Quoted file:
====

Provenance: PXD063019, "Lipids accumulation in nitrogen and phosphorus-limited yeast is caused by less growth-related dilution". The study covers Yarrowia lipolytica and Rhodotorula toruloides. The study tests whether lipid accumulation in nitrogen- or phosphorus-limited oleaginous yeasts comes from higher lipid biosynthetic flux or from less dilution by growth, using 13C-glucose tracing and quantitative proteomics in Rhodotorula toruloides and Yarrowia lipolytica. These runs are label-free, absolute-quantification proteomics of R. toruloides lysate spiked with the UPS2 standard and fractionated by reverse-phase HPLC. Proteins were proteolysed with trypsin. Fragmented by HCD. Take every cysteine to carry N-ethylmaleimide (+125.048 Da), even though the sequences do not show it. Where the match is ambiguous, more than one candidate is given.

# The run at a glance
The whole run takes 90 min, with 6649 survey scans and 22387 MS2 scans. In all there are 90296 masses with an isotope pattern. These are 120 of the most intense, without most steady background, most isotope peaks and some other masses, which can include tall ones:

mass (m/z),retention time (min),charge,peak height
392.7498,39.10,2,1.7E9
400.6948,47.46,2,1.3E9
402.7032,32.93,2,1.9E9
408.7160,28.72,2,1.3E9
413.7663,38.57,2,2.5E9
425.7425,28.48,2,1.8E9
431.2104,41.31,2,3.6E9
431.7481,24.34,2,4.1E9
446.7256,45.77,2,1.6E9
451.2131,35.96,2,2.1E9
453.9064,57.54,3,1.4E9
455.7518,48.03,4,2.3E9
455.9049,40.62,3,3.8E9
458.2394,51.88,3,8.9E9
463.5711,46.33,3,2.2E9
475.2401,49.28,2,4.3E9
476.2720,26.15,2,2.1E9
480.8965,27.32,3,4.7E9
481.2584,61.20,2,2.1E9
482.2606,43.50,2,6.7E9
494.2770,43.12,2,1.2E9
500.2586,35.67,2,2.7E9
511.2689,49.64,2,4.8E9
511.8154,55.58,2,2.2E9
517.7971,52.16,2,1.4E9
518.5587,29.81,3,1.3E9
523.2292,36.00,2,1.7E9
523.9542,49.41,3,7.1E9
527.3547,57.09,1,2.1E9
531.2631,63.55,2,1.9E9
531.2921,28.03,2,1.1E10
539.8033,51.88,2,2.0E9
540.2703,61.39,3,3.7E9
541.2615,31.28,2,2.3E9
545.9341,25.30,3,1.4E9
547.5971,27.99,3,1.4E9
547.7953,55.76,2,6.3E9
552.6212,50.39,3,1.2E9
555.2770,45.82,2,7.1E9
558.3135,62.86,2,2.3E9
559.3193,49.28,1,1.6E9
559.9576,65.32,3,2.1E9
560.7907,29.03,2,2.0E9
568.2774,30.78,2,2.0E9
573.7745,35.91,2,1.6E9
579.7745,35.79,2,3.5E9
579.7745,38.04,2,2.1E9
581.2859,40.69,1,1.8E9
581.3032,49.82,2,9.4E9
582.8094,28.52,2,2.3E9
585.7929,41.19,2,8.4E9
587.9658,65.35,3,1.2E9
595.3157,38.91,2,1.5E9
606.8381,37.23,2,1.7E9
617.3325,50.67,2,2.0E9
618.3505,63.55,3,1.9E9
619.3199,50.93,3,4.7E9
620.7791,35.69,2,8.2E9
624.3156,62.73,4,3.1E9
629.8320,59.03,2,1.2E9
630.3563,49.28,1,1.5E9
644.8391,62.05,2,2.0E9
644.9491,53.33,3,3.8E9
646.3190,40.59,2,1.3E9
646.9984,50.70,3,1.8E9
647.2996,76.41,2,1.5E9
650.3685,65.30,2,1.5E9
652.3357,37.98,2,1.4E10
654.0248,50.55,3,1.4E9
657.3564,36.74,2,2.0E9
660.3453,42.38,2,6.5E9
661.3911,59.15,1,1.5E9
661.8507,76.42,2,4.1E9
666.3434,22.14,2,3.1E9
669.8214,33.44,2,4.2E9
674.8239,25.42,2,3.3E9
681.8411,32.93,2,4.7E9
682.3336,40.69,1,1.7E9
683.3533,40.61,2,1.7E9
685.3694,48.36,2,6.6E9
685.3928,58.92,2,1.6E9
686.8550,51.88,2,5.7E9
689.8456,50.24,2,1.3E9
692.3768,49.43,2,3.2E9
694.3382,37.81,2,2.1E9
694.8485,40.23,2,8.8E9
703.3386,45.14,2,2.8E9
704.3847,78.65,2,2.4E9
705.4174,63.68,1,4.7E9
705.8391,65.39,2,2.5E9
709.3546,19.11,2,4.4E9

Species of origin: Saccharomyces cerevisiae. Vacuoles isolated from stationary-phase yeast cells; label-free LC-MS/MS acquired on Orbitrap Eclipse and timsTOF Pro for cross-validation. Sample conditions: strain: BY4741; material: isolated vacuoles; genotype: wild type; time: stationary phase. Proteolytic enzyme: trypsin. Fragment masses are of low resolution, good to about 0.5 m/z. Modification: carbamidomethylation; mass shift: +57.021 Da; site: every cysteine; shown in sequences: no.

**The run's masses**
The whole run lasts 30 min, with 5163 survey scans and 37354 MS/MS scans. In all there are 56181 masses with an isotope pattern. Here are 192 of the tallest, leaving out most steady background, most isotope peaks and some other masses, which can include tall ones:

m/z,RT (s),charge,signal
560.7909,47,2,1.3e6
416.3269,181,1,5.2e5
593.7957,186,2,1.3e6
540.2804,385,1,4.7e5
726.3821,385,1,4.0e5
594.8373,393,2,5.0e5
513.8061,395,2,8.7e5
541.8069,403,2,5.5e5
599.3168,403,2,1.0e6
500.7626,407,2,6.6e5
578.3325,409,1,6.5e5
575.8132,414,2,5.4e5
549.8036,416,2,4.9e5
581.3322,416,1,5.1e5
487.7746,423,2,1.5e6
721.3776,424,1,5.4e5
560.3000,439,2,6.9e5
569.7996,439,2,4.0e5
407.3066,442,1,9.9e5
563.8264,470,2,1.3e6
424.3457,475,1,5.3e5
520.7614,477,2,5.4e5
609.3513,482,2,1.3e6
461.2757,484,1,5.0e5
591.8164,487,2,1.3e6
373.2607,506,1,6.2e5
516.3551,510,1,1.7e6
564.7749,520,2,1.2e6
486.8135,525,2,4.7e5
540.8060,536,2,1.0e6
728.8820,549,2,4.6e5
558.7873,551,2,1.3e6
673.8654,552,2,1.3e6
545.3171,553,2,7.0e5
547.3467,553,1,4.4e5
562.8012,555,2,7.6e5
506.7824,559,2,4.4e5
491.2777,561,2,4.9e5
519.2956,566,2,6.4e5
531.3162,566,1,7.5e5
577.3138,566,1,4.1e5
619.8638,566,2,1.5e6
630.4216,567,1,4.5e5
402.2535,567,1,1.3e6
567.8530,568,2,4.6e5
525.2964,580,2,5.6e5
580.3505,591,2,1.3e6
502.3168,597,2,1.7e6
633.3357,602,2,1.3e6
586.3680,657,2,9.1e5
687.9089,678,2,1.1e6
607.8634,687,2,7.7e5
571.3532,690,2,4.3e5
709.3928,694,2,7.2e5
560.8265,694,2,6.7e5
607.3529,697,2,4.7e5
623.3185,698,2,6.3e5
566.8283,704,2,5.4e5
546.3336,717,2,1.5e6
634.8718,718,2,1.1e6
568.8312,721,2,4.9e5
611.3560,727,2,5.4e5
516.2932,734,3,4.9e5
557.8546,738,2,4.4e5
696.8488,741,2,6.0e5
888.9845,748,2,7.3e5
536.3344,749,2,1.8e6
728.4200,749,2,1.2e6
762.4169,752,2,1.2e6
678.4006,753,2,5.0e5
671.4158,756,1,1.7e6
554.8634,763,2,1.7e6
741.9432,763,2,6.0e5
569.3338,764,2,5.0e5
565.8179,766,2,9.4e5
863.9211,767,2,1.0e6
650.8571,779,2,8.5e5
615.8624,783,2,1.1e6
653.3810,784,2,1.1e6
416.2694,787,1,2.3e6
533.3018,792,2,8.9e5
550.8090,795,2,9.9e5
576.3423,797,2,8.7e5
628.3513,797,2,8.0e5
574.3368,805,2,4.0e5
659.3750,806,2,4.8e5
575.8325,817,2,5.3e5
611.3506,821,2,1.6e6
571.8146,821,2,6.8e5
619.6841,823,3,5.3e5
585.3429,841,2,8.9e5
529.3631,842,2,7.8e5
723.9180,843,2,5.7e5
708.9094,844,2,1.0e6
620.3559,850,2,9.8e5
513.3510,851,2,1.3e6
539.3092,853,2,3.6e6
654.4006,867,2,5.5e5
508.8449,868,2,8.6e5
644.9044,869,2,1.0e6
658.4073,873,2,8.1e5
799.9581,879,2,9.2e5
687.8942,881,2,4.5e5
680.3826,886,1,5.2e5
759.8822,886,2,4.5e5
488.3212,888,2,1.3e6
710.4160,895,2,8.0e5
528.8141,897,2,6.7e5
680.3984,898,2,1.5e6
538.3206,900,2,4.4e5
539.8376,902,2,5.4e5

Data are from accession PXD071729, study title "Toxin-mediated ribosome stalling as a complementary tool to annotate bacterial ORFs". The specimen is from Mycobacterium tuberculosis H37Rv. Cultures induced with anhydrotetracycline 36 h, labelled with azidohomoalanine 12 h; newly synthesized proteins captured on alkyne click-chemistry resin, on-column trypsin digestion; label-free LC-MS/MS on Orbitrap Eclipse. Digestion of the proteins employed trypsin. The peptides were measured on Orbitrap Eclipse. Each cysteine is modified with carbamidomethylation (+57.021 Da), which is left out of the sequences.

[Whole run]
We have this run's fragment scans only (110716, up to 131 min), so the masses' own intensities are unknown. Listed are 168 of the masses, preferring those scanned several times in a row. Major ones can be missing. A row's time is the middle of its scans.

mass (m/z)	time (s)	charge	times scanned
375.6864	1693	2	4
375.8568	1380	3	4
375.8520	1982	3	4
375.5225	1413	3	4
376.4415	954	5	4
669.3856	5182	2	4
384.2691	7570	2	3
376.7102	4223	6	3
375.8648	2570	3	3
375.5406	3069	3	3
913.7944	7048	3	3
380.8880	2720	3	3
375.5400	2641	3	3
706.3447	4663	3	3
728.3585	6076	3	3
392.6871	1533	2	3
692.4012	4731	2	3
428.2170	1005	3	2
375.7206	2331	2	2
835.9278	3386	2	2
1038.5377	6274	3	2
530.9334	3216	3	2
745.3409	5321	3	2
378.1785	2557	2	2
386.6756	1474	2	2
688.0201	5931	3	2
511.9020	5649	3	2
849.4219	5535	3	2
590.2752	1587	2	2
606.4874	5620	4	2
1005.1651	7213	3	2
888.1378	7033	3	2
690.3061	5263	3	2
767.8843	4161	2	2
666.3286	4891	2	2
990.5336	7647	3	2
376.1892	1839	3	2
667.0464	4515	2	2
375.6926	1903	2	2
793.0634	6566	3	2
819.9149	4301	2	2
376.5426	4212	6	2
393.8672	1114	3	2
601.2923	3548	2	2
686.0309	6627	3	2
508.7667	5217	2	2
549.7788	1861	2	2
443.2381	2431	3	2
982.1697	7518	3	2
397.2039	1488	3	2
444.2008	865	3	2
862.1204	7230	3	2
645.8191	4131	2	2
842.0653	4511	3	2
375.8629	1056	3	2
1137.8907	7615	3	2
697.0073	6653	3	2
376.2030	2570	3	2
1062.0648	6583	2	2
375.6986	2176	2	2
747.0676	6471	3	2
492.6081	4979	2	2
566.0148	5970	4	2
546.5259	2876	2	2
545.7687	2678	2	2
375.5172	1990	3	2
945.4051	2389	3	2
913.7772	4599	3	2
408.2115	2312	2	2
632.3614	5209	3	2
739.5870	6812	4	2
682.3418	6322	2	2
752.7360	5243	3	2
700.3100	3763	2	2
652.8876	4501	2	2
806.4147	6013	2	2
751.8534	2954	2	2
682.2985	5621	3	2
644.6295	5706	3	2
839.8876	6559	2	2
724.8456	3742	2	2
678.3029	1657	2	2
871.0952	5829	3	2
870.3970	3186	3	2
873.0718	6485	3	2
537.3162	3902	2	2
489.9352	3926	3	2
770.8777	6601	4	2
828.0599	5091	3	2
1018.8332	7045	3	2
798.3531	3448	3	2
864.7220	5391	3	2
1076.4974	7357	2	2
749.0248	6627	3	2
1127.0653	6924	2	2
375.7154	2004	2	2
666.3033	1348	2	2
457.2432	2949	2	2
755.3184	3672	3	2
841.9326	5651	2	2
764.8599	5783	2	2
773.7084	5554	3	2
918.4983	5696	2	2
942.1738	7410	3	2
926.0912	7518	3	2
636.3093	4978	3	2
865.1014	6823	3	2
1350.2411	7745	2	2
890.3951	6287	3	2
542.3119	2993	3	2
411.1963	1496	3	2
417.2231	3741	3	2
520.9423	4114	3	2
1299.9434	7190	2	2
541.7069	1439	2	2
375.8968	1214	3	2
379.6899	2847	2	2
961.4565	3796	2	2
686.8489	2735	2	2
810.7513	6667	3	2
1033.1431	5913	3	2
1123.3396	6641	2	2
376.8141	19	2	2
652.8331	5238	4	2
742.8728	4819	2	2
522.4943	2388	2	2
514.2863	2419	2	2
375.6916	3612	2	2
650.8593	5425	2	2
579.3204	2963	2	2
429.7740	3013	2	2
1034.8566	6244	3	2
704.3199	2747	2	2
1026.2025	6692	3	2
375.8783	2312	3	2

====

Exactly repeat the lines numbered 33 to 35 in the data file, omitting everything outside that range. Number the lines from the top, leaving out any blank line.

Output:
527.3547,57.09,1,2.1E9
531.2631,63.55,2,1.9E9
531.2921,28.03,2,1.1E10